PIANIST VINCE GUARALDI'S VIVID MUSICAL PORTRAITS OF CLASSIC PEANUTS CHARACTERS
of cartoonist Charles Schulz's enduring characters
The TV specials kept coming, and with them came more music from Guaraldi, each piece capturing the infectious personality of a specific character within the strip. By the '70s, Guaraldi's compositions for Peanuts - originally released on Fantasy - had become the universally recognized musical backdrop to the sometimes comic, sometimes tragic characters who made up Schulz's universe.
Several of these pieces are assembled in Peanuts Portraits, a collection of compositions written and performed by Guaraldi specifically for the various Peanuts television specials aired between 1964 and 1974. The collection is set for release by Concord Music Group on April 20, 2010, just a few months shy of the 60th anniversary of Peanuts' debut as a newspaper strip in October 1950.
In addition to nine tracks performed by Guaraldi - most of them taken directly from the music cues recorded for the TV specials - the collection also includes two tracks by pianist George Winston, who recorded a variety of Guaraldi's Peanuts compositions in the 1990s, some two decades after Guaraldi's death in 1976.
Peanuts Portraits also includes extensive liner notes by Derrick Bang, co-host of FiveCentsPlease.org, a repository of news, information, history and trivia about Peanuts and Charles Schulz.
"Most people don't realize that, for a long time, Peanuts was just a comic strip," says Bill Belmont, producer of the collection. "But then, when producer Lee Mendelson and animator Bill Meléndez turned the strip into an animated film for the first time, Vince Guaraldi added body and depth to these characters. They're humorous, for the most part, but they're also reflective of various moods."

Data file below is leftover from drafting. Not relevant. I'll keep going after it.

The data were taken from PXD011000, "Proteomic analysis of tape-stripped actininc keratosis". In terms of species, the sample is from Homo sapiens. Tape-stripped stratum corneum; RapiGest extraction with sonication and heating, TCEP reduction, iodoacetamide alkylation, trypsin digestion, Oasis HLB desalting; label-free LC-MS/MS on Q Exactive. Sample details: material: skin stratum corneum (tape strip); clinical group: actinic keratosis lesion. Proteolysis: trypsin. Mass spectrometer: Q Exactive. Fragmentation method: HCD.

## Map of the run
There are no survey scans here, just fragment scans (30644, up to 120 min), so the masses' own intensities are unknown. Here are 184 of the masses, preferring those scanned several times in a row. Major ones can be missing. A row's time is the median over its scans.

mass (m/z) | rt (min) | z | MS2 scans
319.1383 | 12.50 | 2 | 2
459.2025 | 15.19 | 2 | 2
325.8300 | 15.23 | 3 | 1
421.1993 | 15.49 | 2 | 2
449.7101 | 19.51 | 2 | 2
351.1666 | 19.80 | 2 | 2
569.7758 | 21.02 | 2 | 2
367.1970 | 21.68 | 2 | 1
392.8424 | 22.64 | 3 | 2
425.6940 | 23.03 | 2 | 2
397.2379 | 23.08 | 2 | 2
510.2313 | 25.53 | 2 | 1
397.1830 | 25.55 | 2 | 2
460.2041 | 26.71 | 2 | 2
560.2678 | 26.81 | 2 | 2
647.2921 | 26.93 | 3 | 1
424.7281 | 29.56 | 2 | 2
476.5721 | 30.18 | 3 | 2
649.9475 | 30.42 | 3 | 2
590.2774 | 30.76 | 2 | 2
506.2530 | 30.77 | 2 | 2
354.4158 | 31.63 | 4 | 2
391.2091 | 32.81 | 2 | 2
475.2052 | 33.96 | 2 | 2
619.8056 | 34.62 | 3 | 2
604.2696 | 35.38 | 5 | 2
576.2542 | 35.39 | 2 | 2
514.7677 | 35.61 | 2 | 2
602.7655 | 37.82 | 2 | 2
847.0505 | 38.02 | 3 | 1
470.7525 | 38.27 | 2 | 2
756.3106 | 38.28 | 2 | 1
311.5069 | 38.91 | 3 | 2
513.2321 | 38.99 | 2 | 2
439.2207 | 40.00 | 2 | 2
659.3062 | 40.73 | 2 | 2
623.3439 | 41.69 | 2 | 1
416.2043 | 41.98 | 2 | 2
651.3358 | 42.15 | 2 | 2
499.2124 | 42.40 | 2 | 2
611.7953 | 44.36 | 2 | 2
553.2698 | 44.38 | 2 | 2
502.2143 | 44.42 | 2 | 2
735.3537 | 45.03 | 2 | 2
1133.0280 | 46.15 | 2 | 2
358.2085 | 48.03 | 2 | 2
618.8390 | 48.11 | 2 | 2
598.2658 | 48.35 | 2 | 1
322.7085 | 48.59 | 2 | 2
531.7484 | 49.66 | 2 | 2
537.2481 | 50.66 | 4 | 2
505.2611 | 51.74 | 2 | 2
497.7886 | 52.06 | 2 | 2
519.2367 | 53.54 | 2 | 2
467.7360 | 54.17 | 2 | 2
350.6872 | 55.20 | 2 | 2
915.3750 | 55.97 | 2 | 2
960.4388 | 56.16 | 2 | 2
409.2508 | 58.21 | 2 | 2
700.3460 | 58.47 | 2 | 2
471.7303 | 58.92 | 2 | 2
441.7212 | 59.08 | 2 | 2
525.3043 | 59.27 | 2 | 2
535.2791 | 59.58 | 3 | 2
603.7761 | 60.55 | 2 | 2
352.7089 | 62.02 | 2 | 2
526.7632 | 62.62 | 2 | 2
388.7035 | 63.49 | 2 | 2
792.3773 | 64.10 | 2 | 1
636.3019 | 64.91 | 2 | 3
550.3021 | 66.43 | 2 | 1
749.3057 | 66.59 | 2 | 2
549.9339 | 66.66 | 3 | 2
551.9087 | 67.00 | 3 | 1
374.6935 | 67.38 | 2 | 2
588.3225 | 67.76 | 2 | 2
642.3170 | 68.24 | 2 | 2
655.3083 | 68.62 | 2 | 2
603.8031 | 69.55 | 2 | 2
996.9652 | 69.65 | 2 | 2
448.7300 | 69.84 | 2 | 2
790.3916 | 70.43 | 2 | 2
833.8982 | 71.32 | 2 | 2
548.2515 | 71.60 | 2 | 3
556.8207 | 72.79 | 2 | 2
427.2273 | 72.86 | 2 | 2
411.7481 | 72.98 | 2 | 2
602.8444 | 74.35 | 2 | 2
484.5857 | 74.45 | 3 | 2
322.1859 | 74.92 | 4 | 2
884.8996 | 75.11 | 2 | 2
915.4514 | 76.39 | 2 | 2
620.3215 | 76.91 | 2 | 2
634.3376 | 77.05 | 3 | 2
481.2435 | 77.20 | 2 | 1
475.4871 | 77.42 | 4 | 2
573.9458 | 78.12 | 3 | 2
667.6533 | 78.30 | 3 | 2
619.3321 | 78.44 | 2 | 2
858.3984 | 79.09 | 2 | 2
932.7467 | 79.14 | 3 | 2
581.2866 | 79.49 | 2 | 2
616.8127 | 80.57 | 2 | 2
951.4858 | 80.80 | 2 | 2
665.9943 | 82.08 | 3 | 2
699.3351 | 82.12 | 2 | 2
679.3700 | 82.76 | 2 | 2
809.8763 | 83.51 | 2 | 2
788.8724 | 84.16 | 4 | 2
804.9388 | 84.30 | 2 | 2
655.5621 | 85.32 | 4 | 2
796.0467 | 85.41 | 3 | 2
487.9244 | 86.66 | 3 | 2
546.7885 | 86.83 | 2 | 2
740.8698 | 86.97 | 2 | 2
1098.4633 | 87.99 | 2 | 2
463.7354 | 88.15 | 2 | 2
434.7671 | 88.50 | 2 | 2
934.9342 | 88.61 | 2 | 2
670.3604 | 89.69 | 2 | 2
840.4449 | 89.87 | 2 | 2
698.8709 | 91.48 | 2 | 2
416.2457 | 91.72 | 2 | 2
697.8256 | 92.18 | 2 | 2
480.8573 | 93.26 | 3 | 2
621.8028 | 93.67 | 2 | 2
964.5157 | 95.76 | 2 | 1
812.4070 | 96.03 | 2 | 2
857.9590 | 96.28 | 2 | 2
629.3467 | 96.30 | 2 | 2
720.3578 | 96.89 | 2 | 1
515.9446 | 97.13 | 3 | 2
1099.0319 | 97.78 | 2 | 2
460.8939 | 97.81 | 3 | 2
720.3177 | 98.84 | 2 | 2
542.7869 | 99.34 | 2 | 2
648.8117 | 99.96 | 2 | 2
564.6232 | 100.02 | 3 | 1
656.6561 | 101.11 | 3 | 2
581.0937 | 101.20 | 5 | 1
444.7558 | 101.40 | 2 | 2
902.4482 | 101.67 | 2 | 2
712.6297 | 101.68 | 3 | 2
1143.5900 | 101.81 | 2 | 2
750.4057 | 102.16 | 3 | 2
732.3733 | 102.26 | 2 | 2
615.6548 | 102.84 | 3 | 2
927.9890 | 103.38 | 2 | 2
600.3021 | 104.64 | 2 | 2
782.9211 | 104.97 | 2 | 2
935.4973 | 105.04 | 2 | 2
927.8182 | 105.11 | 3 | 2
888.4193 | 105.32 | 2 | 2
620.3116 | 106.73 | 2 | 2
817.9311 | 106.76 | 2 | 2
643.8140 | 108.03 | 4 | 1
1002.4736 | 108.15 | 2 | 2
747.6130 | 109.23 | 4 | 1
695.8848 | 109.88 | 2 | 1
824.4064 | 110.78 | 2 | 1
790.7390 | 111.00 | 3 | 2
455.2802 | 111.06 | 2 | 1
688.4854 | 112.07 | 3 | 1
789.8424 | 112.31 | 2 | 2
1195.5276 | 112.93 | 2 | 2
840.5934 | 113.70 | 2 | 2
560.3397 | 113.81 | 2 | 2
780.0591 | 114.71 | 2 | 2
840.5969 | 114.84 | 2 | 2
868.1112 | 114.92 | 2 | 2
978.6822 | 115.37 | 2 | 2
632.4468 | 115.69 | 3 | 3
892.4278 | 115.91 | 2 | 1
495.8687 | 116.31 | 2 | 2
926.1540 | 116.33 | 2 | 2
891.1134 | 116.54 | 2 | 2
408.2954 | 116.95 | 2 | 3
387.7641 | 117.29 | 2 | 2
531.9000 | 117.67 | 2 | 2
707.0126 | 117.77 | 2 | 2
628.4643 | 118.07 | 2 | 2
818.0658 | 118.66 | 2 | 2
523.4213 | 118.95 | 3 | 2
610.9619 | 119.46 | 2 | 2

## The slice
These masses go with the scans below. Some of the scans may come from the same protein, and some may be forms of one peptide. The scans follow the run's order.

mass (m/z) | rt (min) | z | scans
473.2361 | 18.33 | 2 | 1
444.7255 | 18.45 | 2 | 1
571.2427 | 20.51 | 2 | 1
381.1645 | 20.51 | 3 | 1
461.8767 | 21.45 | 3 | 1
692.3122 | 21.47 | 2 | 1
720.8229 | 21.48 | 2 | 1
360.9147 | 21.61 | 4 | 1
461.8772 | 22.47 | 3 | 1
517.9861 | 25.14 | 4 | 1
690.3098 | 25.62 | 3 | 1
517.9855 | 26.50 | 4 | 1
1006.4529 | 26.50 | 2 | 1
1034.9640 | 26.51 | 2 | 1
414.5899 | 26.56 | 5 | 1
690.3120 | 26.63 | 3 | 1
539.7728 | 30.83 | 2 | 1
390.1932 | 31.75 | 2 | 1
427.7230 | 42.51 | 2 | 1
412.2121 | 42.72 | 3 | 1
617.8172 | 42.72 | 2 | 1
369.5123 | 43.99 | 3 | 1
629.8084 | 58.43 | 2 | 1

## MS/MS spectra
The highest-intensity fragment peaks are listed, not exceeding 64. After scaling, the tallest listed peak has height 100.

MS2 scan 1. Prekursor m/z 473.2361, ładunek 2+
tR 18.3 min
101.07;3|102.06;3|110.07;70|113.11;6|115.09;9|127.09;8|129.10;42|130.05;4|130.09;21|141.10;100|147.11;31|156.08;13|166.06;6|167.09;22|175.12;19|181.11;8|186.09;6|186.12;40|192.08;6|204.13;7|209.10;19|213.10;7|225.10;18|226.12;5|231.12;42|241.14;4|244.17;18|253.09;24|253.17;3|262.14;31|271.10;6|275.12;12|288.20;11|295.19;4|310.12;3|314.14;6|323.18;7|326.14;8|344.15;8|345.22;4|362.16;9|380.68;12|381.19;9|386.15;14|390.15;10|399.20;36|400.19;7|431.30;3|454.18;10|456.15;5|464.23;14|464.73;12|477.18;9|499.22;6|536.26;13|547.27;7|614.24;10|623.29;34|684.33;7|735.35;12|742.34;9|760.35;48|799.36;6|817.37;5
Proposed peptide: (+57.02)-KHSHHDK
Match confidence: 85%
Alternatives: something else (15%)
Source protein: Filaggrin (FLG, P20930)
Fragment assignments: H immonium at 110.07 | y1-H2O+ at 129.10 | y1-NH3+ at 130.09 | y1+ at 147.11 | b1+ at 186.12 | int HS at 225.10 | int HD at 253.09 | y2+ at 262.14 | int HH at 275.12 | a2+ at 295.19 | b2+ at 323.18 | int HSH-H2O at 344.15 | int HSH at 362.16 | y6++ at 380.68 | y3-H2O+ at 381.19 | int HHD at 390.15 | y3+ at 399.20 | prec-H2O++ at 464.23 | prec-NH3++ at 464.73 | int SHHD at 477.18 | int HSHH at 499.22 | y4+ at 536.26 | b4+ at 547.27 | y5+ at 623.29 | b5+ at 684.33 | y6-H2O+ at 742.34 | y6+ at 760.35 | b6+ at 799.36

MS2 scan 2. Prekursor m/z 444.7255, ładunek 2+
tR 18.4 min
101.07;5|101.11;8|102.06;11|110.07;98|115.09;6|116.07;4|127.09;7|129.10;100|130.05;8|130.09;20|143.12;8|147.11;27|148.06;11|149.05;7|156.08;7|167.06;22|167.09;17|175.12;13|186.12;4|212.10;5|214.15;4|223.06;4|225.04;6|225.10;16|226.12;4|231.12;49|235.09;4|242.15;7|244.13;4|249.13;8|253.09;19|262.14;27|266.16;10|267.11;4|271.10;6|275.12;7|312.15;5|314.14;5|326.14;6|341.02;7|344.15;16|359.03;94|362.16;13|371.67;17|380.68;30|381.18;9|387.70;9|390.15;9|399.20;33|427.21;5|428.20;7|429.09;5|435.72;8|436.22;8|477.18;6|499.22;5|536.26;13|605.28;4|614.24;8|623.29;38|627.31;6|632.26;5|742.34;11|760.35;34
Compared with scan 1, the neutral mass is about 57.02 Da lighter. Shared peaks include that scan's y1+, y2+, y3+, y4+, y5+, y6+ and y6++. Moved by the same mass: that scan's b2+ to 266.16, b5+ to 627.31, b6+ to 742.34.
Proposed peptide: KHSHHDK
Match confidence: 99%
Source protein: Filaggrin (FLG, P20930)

The set opens with Guaraldi's iconic "Linus and Lucy," a piece that was first heard on ACharlie Brown Christmas, which debuted in December 1965. The lively composition has since become firmly associated with the Peanuts characters and the holiday season. Winston reprises the piece at the very end of the sequence, thus bookending the rich and diverse series of character snapshots in between.
The rest of the Peanuts cast is well represented. Charlie Brown, the strip's hapless but resilient everyman, takes the spotlight in "Blue Charlie Brown," a composition that Guaraldi wrote for A Boy Named Charlie Brown, a half-hour documentary produced in 1963 that was never televised. The piece wasn't heard on a Peanuts TV special until He's Your Dog, Charlie Brown aired in 1968 (although the song was included in the 1964 Fantasy album soundtrack of the unaired documentary). Peanuts Portraits also includes "Charlie's Blues," one of many variations on "Blue Charlie Brown" that Guaraldi included in numerous Peanuts TV specials.
"Needless to say, the composer had plenty of opportunities to write blues riffs for Charlie Brown over the years," says Bang, "given the number of times the poor blockhead was teased, disappointed and persecuted."
Snoopy, Charlie Brown's pooch with multiple personas throughout the life of the strip and the various animated specials, appears twice on Peanuts Portraits - first as the eternally suave "Joe Cool," a theme written by Guaraldi that debuted in You're Not Elected, Charlie Brown, which aired in 1972; and later as "The Masked Marvel," Winston's version of a Guaraldi theme that first appeared in It Was a Short Summer, Charlie Brown in 1969.
Frieda, forever primping her springy locks, appears in a previously unreleased but appropriately titled "Frieda (With the Naturally Curly Hair)." Guaraldi had written the piece for the documentary that was never televised, although it did appear on the Fantasy soundtrack LP. "The version on this CD is an unreleased alternate take that was preserved during the recording session for A Boy Named Charlie Brown: a truly gorgeous variation that runs almost two minutes longer than what appeared on that 1964 album," Bang explains.
Peanuts Portraits is an album in every sense of the word - a collection of songs on a disc, but also a book of snapshots featuring some of the most charming fictional kids in American pop culture. "Vince Guaraldi was able to capture the personalities of each of these characters, not only with a sense of humor, but with some interesting insight," says Belmont. "Charlie Brown, Linus, Lucy, Schroeder, Snoopy - all of them speak through his music, and the result is these pieces that instantly reflect who the characters are."